After 40 years as a playwright, Makrand Sathe found himself creating a script in English for the first time during the first wave of the pandemic. ‘Exit’ was born amid the global upheaval caused by the coronavirus even as the conflict in Syria dragged on another year. In his quintessential absurdist style, Sathe presented the central themes of the play — death, loneliness and the meaningless of life.
He, subsequently, translated ‘Exit’ into Marathi, titled ‘Prasthaan’, and it has been directed by Alok Rajwade for staging at The Box, Pune, on August 6 (7 pm), August 7 (11 am and 7 pm) and August 8 (7 pm). The cast comprises Suhita Thatte, Tushar Tengle and Gajanan Paranjape.
The play revolves around an old married couple in their eighties who have been together for 50 years, during which they have done everything together, from raising children to shopping. The children now live in the US and the old man and woman are lonely, tired and suffering from many ailments. They are, both, fearful of death and willing for death,” says Sathe. When the god of death, Yama, finally arrives at their door, it turns out that his app is malfunctioning, and he cannot decide which one of the old couple is dead.
“On another, deeper level, the play is about the absurdity of life and death, about being aware of having spent a mediocre life that is devoid of any intensity. It is about following different ideologies but in such an insipid way that one has nothing more to show for it apart from minor superficial grudges,” says the playwright. “It is a story about the happiness industry of these capitalist times, which try to make the higher middle classes selfish and free of guilt. It is about the realisation that there is no meaning to life but the one that we attribute to it to sustain as human beings,” he adds.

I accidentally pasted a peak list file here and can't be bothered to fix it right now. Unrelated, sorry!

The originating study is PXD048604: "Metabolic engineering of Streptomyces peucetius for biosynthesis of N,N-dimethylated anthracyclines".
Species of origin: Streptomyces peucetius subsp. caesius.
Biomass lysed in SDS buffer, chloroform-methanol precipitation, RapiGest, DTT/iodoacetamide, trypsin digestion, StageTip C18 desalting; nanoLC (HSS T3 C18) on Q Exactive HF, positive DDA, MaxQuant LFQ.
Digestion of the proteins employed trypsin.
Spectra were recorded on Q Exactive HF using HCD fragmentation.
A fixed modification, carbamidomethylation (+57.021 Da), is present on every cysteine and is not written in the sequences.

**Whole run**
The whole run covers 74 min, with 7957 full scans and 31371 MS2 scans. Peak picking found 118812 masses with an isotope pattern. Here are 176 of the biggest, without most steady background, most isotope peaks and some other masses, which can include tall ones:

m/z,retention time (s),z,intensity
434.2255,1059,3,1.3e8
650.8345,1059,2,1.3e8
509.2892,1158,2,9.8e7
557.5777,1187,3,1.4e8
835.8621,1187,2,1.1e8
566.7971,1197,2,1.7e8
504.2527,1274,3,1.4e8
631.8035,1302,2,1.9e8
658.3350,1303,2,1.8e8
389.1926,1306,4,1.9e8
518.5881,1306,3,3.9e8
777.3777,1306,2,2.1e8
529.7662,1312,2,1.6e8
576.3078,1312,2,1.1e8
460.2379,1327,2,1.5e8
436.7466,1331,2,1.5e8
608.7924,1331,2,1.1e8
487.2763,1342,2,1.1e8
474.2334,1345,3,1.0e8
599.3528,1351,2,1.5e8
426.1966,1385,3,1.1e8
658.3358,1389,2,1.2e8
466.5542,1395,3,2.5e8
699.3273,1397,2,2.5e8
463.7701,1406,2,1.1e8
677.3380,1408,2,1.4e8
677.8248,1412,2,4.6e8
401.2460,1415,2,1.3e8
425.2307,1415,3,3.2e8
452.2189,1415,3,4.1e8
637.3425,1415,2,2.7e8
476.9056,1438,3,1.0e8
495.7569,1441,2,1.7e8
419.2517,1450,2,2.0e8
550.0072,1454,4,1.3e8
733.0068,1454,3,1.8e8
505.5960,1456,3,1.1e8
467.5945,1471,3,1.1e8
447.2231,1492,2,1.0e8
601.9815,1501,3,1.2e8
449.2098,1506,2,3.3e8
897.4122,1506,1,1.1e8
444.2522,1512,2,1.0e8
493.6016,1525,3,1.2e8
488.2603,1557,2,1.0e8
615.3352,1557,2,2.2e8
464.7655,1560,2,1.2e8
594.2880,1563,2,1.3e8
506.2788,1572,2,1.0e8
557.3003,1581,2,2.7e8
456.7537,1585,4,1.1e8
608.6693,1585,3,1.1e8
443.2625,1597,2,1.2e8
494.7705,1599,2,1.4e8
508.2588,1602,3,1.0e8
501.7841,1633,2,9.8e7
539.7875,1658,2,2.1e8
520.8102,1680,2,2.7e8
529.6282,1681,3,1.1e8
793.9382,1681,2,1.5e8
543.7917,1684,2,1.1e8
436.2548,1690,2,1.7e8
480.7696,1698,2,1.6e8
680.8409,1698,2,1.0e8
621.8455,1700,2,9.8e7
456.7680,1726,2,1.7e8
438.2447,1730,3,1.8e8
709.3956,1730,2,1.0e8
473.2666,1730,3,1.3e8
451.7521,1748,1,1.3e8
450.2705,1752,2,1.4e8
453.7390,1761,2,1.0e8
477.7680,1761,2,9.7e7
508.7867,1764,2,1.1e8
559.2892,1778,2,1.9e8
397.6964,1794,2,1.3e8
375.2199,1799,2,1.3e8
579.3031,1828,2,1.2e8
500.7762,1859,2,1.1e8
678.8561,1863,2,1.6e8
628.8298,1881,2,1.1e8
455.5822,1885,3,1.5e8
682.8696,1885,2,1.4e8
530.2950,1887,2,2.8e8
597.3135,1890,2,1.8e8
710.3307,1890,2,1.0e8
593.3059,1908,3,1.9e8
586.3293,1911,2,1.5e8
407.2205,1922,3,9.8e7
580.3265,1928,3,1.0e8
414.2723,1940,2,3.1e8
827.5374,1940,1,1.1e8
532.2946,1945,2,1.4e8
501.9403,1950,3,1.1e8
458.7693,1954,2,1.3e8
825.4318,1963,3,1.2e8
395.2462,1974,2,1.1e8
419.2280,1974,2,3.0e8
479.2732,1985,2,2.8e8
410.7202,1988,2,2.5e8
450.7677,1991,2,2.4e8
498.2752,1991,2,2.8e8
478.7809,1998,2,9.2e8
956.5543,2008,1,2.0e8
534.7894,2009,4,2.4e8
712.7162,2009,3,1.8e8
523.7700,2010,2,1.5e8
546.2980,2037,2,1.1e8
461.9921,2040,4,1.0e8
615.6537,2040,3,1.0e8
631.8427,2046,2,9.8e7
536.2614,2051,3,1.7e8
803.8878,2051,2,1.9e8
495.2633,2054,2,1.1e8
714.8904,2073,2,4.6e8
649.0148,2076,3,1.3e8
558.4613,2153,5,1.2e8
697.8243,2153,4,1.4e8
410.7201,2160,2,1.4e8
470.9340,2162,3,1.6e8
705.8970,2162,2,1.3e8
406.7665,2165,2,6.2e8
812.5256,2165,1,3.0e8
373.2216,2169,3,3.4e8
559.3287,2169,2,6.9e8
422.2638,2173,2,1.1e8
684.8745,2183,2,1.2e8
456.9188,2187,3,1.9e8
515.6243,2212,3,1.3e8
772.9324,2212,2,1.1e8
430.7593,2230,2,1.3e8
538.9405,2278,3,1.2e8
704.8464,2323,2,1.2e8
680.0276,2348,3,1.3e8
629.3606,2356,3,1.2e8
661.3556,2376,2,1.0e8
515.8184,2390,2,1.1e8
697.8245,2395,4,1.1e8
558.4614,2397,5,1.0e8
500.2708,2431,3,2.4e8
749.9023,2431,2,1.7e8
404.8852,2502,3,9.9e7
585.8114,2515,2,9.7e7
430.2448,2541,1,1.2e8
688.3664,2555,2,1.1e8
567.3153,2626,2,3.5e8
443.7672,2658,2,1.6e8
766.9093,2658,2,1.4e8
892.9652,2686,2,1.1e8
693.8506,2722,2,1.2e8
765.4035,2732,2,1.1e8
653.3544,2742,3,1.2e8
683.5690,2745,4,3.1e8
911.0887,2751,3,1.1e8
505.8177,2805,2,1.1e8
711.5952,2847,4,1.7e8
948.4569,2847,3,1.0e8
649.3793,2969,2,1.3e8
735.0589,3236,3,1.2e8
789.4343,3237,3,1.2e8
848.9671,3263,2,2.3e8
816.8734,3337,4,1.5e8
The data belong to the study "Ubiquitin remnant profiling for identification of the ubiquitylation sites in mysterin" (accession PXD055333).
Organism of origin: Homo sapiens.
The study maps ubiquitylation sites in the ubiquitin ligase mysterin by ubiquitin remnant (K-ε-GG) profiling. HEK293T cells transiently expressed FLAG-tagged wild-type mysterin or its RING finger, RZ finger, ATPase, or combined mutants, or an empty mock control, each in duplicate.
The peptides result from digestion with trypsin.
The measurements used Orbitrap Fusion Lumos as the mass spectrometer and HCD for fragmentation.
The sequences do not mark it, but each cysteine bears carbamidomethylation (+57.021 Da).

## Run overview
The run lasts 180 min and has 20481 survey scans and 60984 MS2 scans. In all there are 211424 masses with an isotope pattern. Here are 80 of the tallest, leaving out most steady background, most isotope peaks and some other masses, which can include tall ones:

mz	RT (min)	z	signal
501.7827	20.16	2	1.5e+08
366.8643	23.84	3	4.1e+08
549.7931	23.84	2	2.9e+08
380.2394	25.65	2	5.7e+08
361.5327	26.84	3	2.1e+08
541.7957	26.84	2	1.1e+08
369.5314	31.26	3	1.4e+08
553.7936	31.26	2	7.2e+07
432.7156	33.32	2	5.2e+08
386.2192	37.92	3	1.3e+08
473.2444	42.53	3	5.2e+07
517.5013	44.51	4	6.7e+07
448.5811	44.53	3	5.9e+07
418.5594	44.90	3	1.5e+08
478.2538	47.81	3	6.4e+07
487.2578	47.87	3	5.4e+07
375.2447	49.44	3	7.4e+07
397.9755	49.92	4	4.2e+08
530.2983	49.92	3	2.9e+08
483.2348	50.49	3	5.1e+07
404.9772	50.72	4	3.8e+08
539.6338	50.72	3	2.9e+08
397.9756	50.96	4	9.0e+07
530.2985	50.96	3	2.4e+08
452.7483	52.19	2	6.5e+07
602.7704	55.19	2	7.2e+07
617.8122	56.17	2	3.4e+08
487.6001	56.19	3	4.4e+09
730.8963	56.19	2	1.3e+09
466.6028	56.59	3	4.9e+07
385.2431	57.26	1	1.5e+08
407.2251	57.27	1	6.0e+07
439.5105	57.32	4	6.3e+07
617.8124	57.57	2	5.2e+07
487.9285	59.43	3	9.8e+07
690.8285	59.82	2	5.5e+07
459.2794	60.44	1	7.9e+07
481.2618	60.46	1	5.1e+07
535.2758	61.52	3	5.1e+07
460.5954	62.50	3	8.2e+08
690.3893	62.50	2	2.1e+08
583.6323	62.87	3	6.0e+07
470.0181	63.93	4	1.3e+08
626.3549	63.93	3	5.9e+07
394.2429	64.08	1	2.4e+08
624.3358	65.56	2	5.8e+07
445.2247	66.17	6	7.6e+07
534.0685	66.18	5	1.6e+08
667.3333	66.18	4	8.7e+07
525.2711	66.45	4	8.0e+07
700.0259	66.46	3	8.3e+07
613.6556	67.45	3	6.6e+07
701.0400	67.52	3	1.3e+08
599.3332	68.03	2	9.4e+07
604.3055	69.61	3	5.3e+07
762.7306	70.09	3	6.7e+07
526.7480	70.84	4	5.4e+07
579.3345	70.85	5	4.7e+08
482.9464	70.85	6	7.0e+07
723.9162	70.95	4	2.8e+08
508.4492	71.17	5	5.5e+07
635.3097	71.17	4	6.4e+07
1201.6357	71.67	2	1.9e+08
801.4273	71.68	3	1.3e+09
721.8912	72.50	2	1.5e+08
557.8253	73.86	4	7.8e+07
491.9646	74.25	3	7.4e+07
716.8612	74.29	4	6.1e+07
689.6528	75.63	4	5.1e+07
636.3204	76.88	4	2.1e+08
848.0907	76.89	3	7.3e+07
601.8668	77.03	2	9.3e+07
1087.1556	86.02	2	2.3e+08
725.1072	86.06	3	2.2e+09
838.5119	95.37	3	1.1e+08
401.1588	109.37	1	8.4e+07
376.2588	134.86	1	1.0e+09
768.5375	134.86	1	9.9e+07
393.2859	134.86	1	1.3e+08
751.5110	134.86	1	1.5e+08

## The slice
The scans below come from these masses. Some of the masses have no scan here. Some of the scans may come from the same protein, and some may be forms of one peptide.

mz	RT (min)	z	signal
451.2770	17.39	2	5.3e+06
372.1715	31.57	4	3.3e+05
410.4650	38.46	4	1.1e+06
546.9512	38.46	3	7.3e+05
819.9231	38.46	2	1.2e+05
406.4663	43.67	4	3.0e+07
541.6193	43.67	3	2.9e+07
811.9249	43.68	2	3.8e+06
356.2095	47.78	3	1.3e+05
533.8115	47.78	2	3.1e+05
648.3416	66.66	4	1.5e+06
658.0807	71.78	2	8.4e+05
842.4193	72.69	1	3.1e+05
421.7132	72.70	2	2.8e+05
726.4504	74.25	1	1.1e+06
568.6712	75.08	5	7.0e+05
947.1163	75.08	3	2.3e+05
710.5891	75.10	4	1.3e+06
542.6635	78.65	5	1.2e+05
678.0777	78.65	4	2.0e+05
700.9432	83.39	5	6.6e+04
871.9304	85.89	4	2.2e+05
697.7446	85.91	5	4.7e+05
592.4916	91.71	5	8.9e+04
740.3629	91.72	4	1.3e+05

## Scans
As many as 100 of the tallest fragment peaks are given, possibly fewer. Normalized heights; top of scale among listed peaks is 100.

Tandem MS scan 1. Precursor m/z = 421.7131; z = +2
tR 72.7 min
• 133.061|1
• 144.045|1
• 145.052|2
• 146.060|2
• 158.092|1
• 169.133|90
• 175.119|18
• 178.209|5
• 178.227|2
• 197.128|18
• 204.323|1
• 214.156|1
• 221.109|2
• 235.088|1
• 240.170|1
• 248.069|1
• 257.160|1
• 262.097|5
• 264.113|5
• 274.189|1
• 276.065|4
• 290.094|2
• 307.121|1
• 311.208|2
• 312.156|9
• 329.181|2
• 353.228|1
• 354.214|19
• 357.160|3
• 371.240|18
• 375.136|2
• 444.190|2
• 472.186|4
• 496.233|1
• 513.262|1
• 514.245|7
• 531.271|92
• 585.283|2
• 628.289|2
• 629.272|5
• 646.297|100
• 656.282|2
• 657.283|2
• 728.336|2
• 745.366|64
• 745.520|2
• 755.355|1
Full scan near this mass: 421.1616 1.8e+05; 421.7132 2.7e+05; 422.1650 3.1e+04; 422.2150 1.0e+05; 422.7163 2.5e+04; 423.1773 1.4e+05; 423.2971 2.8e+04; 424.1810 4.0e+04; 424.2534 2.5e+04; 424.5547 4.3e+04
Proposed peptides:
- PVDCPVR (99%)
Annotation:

Rajwade read the script even as he was coming out of the introspection forced by the first lockdown. In the plight of the characters, he found a metaphor for experiences that the world had gone through. “The play deals with ideas that nobody can run away from, such as loneliness and death. I feel that we all started living too soon after the pandemic ended as if nothing had happened. Though I am not of the age of the play’s protagonists, I feel that we have also confronted a sense of their helplessness,” he says.
The title recalls Jean-Paul Sartre’s play, ‘No Exit’, with its resounding line, “Hell is other people”. ‘Exit’ seems to ask if a lonely world devoid of other people is the definition of heaven. Then, there is a probe into whether a modern and affluent life that is free of challenges is better than that lived during WW-II when six crore people died.
“When I wrote the script, the Ukraine war had not started but the Syrian war was a matter of great concern. We have forgotten Syria and Afghanistan now as a new conflict looms between China and the US. During war, instead of feeling the absurdity of killing people, one keeps killing people and a kind of hedonism sets it,” says Sathe. As such issues start evolving in the play, it rises to an existential level and turns into a political tragicomedy.